The journey to Kericho started after 9am, leaving a lot of time for a relaxing drive while enjoying the amazing sceneries.
Though all my destinations and stopovers during this trip were amazing and spectacular, Kericho and its hectares of majestic wonder of the famous tea estates, beautiful sceneries, spectacular landscapes, and fresh air, had me completely taken aback. It justifies the saying that Kenya is a land of contrasts.
The geography of this district located on the western escarpment of the Great Rift Valley, has proven very captivating.
I learn from guide Joseph Moturi, that Kericho is home to Kenya’s biggest water catchment area – the Mau Forest (covering 273,300 hectares), which was recently faced with immense destruction due to human activities and encroachment.
Mau Forest is home to endemic bird species like Jackson’s Francolin, Hartlaub’s Turaco and Hunter’s Cisticola.
Kericho is also the centre of Kenya’s large tea estate industry.
The green carpet-like farmlands are dotted with high-view point spots that allow you to stand still and take in the breathtaking views.
As far as the eye can see, the hilly countryside is bright green with tea plantations.
Kericho is the centre of Kenya’s largest tea industry, and to stamp this, the square, a special place found in the town, has been nicknamed “Chai Square”.
The square is home to tea stalls that sell different flavours of Kericho teas in a well-defined environment. Some of the largest and oldest tea companies like James Finlay, Unilever Kenya, and Williamson have their base here.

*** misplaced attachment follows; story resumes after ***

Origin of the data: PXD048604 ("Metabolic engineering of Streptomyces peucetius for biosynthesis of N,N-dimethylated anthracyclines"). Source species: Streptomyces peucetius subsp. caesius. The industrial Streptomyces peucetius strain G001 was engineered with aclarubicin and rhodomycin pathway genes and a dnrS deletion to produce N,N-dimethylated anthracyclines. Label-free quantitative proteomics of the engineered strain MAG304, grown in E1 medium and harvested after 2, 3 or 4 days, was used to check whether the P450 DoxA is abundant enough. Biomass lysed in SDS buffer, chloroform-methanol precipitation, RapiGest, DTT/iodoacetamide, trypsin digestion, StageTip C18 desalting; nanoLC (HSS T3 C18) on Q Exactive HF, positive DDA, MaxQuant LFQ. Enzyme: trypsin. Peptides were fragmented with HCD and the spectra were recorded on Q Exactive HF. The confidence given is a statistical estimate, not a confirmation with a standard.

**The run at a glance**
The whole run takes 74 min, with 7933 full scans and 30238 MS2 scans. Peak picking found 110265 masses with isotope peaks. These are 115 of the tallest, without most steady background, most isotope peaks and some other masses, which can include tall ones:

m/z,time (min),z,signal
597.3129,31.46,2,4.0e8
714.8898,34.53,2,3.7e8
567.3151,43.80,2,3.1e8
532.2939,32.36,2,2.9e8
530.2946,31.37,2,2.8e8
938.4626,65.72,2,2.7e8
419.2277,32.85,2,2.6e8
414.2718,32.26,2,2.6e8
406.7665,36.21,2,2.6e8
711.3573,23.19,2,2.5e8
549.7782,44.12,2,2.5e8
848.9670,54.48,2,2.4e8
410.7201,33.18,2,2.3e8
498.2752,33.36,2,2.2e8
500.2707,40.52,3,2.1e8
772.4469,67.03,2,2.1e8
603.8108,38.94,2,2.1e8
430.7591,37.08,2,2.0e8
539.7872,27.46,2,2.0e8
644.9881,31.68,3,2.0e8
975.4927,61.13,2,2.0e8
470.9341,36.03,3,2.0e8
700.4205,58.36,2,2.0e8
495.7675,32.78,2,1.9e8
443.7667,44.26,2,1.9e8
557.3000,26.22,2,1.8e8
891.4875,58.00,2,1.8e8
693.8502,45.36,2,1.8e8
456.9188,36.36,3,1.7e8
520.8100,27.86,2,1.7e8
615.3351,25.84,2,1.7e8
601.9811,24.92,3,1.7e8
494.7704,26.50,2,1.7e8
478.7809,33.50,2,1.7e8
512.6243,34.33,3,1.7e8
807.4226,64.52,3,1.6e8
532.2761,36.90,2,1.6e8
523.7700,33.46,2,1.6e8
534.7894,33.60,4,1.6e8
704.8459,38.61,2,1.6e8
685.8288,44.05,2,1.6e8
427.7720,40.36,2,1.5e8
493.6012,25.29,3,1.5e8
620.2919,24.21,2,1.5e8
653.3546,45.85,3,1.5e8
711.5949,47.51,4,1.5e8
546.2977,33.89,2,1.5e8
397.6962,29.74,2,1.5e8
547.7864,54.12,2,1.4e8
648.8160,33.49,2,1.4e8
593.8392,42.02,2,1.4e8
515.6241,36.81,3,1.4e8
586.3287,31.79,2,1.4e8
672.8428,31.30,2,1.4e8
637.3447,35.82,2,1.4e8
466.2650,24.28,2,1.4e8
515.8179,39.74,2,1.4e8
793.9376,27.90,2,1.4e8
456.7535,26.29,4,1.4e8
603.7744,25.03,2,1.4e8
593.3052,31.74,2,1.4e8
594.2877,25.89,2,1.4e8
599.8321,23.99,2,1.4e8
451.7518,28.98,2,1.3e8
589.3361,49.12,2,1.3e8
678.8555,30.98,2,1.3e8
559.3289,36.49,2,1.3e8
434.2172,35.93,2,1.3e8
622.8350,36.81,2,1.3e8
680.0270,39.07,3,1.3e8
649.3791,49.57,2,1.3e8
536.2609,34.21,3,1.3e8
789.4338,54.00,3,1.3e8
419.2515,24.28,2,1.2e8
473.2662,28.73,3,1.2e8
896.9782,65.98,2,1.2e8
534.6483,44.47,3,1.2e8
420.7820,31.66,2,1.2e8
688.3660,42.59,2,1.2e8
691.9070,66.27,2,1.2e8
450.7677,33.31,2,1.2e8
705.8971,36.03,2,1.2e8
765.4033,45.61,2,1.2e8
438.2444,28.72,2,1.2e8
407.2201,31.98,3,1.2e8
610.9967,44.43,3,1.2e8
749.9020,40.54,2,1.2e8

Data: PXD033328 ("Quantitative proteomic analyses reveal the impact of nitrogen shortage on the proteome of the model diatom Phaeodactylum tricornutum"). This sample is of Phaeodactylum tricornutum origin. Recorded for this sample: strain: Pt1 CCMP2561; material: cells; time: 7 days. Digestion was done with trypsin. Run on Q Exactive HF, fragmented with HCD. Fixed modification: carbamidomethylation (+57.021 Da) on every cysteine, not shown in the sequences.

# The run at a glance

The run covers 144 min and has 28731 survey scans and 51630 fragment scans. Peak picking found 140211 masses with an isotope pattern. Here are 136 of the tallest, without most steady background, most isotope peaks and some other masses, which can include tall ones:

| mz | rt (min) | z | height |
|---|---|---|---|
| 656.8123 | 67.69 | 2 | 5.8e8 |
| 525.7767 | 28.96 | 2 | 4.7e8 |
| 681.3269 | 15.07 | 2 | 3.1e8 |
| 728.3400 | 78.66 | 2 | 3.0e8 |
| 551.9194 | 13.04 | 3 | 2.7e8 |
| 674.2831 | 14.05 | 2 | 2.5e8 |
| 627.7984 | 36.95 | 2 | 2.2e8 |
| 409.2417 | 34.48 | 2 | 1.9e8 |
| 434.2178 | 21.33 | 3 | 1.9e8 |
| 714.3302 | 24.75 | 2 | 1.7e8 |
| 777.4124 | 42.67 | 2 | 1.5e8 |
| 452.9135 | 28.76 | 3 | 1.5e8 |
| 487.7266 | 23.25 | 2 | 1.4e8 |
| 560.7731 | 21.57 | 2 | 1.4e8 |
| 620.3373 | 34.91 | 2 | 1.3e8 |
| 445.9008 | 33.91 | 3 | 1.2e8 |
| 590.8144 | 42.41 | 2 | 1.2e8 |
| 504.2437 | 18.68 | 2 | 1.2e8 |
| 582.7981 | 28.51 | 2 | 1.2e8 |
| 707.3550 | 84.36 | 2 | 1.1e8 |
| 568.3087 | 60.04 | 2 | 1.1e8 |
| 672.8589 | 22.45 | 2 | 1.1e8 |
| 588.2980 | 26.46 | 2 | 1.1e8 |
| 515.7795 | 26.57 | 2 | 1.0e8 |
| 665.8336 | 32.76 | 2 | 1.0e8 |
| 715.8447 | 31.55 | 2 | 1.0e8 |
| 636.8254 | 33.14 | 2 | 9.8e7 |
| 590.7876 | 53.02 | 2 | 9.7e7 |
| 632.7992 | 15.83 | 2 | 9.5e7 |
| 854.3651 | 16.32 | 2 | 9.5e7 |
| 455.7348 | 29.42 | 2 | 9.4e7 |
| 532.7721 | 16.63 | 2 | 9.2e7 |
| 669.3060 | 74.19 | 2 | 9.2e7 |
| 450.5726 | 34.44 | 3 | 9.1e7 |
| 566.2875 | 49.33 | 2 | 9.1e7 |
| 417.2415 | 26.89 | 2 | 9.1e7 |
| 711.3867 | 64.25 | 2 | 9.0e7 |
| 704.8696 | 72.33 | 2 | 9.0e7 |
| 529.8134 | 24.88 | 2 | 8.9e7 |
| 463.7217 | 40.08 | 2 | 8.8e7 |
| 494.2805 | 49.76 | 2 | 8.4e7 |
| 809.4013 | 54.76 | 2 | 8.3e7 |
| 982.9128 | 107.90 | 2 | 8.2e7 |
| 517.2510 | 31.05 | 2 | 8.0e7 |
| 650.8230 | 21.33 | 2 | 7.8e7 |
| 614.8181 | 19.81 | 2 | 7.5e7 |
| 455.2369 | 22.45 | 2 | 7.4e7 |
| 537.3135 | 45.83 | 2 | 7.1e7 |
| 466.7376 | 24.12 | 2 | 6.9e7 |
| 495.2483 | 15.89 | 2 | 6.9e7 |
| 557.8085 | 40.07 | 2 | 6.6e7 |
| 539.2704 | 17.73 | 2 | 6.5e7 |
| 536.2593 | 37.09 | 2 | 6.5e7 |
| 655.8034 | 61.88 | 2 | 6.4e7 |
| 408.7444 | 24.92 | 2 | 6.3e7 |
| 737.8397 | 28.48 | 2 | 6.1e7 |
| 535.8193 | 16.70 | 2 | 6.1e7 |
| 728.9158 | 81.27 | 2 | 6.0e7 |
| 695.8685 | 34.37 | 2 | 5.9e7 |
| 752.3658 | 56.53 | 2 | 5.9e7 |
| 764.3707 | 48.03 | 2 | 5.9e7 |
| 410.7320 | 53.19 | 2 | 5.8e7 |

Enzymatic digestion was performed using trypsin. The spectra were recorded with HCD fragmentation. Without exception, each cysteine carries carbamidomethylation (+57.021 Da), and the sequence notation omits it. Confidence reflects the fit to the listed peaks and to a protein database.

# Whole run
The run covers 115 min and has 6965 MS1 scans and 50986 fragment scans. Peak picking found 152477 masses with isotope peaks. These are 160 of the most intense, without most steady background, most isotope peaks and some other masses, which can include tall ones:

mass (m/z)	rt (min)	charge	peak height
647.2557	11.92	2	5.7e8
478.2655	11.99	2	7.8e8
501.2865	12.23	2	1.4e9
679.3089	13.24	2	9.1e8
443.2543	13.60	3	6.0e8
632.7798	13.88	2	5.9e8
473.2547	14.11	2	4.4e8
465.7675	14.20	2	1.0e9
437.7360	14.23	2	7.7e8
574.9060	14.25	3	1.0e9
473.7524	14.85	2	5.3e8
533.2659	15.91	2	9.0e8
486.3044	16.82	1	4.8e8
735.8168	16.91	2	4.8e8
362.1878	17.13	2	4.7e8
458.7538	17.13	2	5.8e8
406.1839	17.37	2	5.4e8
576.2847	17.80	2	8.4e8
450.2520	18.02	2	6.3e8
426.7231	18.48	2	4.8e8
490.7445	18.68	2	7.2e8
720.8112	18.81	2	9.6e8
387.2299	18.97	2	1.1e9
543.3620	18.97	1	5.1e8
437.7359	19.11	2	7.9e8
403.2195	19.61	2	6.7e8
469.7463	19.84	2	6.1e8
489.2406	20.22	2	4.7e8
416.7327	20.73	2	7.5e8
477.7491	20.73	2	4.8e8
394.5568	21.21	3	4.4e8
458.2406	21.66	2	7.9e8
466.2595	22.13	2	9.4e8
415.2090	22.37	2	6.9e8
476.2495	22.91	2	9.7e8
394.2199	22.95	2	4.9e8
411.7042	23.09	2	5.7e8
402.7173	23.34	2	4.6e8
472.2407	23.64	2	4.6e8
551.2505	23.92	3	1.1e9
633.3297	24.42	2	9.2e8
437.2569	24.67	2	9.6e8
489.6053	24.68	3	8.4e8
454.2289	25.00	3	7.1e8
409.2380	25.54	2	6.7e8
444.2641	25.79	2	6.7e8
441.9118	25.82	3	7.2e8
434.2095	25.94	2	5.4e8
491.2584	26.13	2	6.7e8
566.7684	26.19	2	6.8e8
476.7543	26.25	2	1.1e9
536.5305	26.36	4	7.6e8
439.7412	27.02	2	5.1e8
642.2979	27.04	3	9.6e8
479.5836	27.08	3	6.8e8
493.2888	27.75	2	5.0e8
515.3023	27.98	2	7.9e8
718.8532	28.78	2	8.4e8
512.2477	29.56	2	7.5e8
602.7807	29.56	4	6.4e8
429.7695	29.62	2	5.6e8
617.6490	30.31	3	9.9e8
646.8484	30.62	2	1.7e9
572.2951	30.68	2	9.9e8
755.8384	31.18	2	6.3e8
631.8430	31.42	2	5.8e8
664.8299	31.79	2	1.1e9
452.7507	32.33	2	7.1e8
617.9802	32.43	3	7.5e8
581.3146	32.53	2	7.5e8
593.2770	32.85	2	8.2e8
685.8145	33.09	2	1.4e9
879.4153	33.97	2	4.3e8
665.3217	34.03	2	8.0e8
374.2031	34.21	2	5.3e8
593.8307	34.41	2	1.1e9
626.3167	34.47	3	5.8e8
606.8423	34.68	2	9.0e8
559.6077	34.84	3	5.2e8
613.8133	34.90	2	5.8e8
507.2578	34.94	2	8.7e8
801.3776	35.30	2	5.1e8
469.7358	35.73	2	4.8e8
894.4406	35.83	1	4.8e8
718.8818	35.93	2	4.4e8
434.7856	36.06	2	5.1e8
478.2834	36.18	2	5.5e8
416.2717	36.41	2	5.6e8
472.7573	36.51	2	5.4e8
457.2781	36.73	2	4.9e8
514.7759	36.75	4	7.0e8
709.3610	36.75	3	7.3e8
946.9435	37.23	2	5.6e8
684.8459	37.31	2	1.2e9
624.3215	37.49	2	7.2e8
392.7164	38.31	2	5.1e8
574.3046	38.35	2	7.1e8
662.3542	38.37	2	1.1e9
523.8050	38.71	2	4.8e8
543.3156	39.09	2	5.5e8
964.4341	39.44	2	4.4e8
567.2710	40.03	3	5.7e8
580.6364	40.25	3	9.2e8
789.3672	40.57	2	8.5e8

Located in the highlands of the west of the Rift Valley, the town stands at the edge of the Mau Forest. Kericho has a warm temperate climate that makes it an ideal location for agriculture; hence, the large-scale cultivation of tea.
The town is strategical – along Kenya’s western tourism circuit with access to Lake Victoria, the Maasai Mara National Reserve, and Ruma National Park.
Another highlight of Kericho’s key attraction is a Sikh temple, Africa’s largest Gurudwara (Sikh place of worship). The temple is a monument dedicated to the memory of Sant Baba Puran Singh Ji of Kericho for his humble work.
He founded the international charitable organisation of Guru Nanak Nishkam Sewak Jathat, (GNNSJ) a charitable institution that promotes, and upholds the spirit, and practice of selfless service.
The temple is located where the founder of GNNSJ had his residence and workshop (1927-1974). The Gurdwara was completed in 2000. The complex is one of the biggest Gurdwara buildings in Africa. The temple is gazetted as a place of spiritual significance.
Kericho town is established along a busy highway connecting Nyanza and the Western provinces of Nairobi. The town is a major transit point for passengers and cargo to Uganda.